D. threat impending unemployment imposes on skilled workers

3. Which of the following is mentioned as a result of the employers? disappointment with school graduates?

A. The nation lacks economic competitiveness.

B. Productivity levels cannot be raid substantially.

C. Many job positions are left unfilled.

D. Employers are reluctant to hire school graduates.

4. In face of accusation, school graduates defend themselves by saying ___________.

A. examination results can never reflect the true capability of students

B. good academic achievement is no guarantee for high-pay jobs

C. job performance has nothing to do with how well they do in school

D. high schools never attach much importance to training their hi-tech skills

5. We can speculate that, after the SCANS has developed the assessment system, it is likely that _______.

A. improvements will be made in how schools prepare students

B. workers will certainly increase their competitiveness and productivity

C. the academic foundation of skills will be made more solid

D. more job opportunities will be opened for school graduates

Passage Two

The growth strategy is a corporate-level strategy that seeks to increase the level of the organization?s operations. This includes increasing such popular quantitative measures as sales revenues, number of employees, and market share. Growth can be achieved through direct expansion, vertical integration, horizontal integration, or diversification.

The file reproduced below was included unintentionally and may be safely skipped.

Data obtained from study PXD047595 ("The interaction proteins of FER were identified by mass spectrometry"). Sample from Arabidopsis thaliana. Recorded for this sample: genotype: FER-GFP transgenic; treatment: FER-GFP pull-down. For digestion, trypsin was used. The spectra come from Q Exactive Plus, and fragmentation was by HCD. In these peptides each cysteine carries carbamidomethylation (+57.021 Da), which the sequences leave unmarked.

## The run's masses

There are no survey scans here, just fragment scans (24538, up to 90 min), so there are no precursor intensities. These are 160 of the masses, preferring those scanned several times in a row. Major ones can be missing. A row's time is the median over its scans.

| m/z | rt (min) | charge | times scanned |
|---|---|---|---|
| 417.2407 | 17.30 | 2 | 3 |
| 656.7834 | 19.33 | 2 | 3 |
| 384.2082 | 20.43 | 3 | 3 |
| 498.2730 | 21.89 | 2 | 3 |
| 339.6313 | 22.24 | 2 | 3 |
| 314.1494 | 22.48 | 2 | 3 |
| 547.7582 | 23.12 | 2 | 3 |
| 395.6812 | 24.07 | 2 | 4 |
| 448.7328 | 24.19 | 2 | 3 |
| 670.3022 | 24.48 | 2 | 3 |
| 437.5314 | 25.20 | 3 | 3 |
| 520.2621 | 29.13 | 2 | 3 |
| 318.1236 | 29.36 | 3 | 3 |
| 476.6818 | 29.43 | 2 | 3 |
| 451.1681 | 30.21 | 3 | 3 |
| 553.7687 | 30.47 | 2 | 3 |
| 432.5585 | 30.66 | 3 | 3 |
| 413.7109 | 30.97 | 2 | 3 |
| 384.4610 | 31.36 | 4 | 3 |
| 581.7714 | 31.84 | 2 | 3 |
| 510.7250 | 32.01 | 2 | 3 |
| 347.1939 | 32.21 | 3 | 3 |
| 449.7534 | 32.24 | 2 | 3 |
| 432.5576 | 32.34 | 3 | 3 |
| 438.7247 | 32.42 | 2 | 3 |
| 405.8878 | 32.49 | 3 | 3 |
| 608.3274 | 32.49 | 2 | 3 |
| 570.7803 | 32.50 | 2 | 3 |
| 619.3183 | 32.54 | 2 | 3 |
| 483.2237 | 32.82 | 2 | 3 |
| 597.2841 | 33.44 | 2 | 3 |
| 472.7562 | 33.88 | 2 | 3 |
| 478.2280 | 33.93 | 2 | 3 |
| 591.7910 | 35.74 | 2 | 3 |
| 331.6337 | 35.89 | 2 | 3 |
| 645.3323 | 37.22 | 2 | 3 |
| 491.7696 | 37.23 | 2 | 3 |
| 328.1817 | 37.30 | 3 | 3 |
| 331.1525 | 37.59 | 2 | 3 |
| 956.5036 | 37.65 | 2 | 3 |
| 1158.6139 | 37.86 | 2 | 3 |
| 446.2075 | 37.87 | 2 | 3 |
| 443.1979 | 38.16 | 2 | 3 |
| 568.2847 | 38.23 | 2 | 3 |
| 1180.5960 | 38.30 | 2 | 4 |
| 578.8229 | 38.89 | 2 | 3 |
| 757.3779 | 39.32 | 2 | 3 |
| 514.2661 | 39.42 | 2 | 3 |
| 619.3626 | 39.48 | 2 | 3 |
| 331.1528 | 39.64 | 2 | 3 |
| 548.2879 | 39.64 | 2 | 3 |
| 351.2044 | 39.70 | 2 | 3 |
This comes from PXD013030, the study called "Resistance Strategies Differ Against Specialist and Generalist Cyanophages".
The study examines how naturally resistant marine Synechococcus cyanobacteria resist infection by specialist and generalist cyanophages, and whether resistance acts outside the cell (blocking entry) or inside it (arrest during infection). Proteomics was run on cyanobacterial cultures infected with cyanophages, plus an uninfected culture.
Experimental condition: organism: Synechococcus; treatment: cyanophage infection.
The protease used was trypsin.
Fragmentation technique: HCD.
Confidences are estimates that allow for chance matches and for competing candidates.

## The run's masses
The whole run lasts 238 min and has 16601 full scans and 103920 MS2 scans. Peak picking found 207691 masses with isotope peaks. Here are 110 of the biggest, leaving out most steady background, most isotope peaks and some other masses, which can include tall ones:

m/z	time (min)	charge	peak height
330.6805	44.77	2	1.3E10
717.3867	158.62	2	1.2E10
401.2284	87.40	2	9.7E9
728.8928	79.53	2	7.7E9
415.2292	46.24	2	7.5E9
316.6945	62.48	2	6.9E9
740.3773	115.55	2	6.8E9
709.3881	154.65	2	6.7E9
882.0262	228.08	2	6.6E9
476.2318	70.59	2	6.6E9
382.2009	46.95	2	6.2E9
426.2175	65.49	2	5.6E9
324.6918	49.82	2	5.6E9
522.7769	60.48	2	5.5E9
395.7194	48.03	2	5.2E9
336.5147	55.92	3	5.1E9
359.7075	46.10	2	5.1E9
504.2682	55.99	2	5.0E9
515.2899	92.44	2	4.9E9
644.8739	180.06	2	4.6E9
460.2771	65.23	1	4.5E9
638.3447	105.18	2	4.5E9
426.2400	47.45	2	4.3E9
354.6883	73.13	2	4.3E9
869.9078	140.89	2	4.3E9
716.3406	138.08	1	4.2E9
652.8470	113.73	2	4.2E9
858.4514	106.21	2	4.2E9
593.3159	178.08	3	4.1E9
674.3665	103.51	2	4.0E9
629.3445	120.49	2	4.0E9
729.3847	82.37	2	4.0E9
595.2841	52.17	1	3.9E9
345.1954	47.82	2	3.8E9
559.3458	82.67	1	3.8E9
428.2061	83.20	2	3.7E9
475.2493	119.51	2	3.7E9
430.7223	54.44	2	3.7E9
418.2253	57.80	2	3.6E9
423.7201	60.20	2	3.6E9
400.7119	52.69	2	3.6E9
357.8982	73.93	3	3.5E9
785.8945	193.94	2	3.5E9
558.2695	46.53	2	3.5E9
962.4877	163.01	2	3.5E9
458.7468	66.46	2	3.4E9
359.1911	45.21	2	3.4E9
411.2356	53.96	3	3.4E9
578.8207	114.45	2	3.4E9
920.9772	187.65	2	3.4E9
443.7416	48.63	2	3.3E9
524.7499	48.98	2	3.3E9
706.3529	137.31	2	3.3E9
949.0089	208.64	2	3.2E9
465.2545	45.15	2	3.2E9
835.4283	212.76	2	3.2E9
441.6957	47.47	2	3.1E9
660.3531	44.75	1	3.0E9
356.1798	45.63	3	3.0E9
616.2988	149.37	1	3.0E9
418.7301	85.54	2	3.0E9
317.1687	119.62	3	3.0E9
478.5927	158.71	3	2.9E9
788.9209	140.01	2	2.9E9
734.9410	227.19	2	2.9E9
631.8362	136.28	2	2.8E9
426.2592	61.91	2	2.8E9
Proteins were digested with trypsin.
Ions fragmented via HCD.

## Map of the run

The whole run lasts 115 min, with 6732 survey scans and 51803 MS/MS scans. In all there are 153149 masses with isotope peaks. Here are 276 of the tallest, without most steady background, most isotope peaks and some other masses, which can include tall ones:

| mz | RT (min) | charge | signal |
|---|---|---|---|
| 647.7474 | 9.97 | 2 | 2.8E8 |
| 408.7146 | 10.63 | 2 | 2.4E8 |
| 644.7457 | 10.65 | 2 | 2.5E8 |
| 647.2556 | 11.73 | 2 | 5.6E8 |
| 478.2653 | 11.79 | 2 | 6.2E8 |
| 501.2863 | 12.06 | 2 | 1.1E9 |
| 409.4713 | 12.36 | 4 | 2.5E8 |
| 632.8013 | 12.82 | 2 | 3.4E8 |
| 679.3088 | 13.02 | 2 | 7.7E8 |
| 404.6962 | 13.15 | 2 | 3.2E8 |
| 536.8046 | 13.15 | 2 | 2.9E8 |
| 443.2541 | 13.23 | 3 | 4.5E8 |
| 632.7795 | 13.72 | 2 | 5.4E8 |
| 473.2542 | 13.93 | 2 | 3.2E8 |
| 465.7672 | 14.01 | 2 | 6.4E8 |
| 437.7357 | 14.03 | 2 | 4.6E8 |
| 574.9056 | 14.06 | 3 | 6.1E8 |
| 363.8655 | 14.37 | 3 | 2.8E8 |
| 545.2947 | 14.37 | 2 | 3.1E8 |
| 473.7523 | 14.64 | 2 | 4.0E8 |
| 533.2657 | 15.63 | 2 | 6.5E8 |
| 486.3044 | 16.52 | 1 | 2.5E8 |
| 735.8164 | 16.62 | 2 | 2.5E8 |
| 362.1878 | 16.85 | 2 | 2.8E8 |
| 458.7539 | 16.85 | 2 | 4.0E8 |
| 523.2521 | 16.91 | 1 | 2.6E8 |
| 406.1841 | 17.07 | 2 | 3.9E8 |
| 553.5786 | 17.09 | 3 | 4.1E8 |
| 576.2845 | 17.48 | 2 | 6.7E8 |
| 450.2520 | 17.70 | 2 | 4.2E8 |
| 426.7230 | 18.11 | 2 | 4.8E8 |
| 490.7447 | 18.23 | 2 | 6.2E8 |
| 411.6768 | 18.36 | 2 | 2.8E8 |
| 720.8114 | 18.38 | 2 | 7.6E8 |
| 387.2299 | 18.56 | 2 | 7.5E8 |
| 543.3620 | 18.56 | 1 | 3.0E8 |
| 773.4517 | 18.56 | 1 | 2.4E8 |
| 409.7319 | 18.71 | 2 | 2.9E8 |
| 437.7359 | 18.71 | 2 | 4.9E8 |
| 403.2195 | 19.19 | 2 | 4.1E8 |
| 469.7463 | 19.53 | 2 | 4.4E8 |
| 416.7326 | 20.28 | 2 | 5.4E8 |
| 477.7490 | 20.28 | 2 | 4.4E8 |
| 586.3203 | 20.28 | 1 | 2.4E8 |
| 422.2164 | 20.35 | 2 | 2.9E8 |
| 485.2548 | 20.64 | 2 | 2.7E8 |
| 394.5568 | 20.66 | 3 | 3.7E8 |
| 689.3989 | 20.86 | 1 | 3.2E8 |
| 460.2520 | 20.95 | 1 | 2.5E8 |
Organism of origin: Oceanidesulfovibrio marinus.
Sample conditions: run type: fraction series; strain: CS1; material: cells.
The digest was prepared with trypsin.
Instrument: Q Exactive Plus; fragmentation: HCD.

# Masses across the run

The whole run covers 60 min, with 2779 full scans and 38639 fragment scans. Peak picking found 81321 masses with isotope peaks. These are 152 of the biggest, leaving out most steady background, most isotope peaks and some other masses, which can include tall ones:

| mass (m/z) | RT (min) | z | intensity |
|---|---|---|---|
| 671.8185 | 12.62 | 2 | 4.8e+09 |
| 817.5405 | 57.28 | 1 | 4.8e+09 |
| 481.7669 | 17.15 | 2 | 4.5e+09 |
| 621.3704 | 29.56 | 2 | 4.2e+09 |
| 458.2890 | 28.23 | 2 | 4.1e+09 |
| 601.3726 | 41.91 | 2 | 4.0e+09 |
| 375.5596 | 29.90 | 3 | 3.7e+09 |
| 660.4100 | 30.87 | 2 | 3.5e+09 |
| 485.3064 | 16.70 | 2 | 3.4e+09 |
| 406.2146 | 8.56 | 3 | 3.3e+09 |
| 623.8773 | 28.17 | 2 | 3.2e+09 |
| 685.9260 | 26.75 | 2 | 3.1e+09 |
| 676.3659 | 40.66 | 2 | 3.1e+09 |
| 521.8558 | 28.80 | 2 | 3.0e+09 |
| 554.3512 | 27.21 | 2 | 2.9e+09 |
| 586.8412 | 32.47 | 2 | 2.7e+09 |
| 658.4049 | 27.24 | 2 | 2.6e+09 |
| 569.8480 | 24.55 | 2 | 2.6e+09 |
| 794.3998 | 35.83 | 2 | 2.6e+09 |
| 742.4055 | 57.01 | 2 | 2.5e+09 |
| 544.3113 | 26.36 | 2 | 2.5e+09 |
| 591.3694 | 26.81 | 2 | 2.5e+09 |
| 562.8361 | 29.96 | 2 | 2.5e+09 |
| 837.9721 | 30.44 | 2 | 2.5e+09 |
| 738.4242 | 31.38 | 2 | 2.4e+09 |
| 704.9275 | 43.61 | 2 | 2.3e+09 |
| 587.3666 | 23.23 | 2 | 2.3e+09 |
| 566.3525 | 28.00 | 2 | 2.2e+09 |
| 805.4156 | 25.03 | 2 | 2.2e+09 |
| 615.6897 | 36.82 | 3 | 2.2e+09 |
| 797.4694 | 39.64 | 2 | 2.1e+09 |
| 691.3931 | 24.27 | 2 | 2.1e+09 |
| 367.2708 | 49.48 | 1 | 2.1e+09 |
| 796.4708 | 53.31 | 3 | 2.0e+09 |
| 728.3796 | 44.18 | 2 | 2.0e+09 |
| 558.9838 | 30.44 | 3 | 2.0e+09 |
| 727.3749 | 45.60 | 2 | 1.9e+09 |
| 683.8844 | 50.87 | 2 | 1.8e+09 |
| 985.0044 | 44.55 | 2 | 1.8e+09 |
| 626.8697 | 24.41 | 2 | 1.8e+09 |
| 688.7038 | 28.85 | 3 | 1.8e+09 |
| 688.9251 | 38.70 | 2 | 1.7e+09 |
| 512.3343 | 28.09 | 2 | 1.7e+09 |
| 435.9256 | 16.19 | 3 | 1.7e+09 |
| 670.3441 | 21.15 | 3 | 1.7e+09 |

Growth through direct expansion is achieved by internally increasing a firm?s sales, production capacity, or workforce. No other firms are acquired or merged with; instead, the company chooses to grow by itself through its own business operations. For instance, McDonald?s has pursued a growth strategy by way of direct expansion. The company has grown by awarding franchises(经营许可) to people who are willing to be trained in the McDonald?s way and by opening company-owned outlets.

A company might also choose to grow by vertical integration, which is an attempt to gain control of input (backward vertical integration), output (forward vertical integration), or both. In backward vertical integration, the organization attempts to gain control of its inputs by becoming its own supplier. For instance, United Airlines has created its own in-flight food service business. In forward vertical integration, the organization gains control of its outputs (products or services) by becoming its own distributor. For example, Gateway Computer?s retail stores are an example of an organization controlling its distribution.

In horizontal integration, a company grows by combining with other organizations in the same industry ― that is, combining operations with competitors. For instance, H,J, Heinz, Inc., the food-processing company, combined operations with an organic baby food company, Earth?s Best, to help its own Heinz baby foods division become more competitive. Because combining with competitors might decrease the amount of competition in an industry, the U.S. Federal Trade Commission assesses the impact of such proposed growth action and must approve any proposed horizontal integration strategy. Other countries have similar restrictions.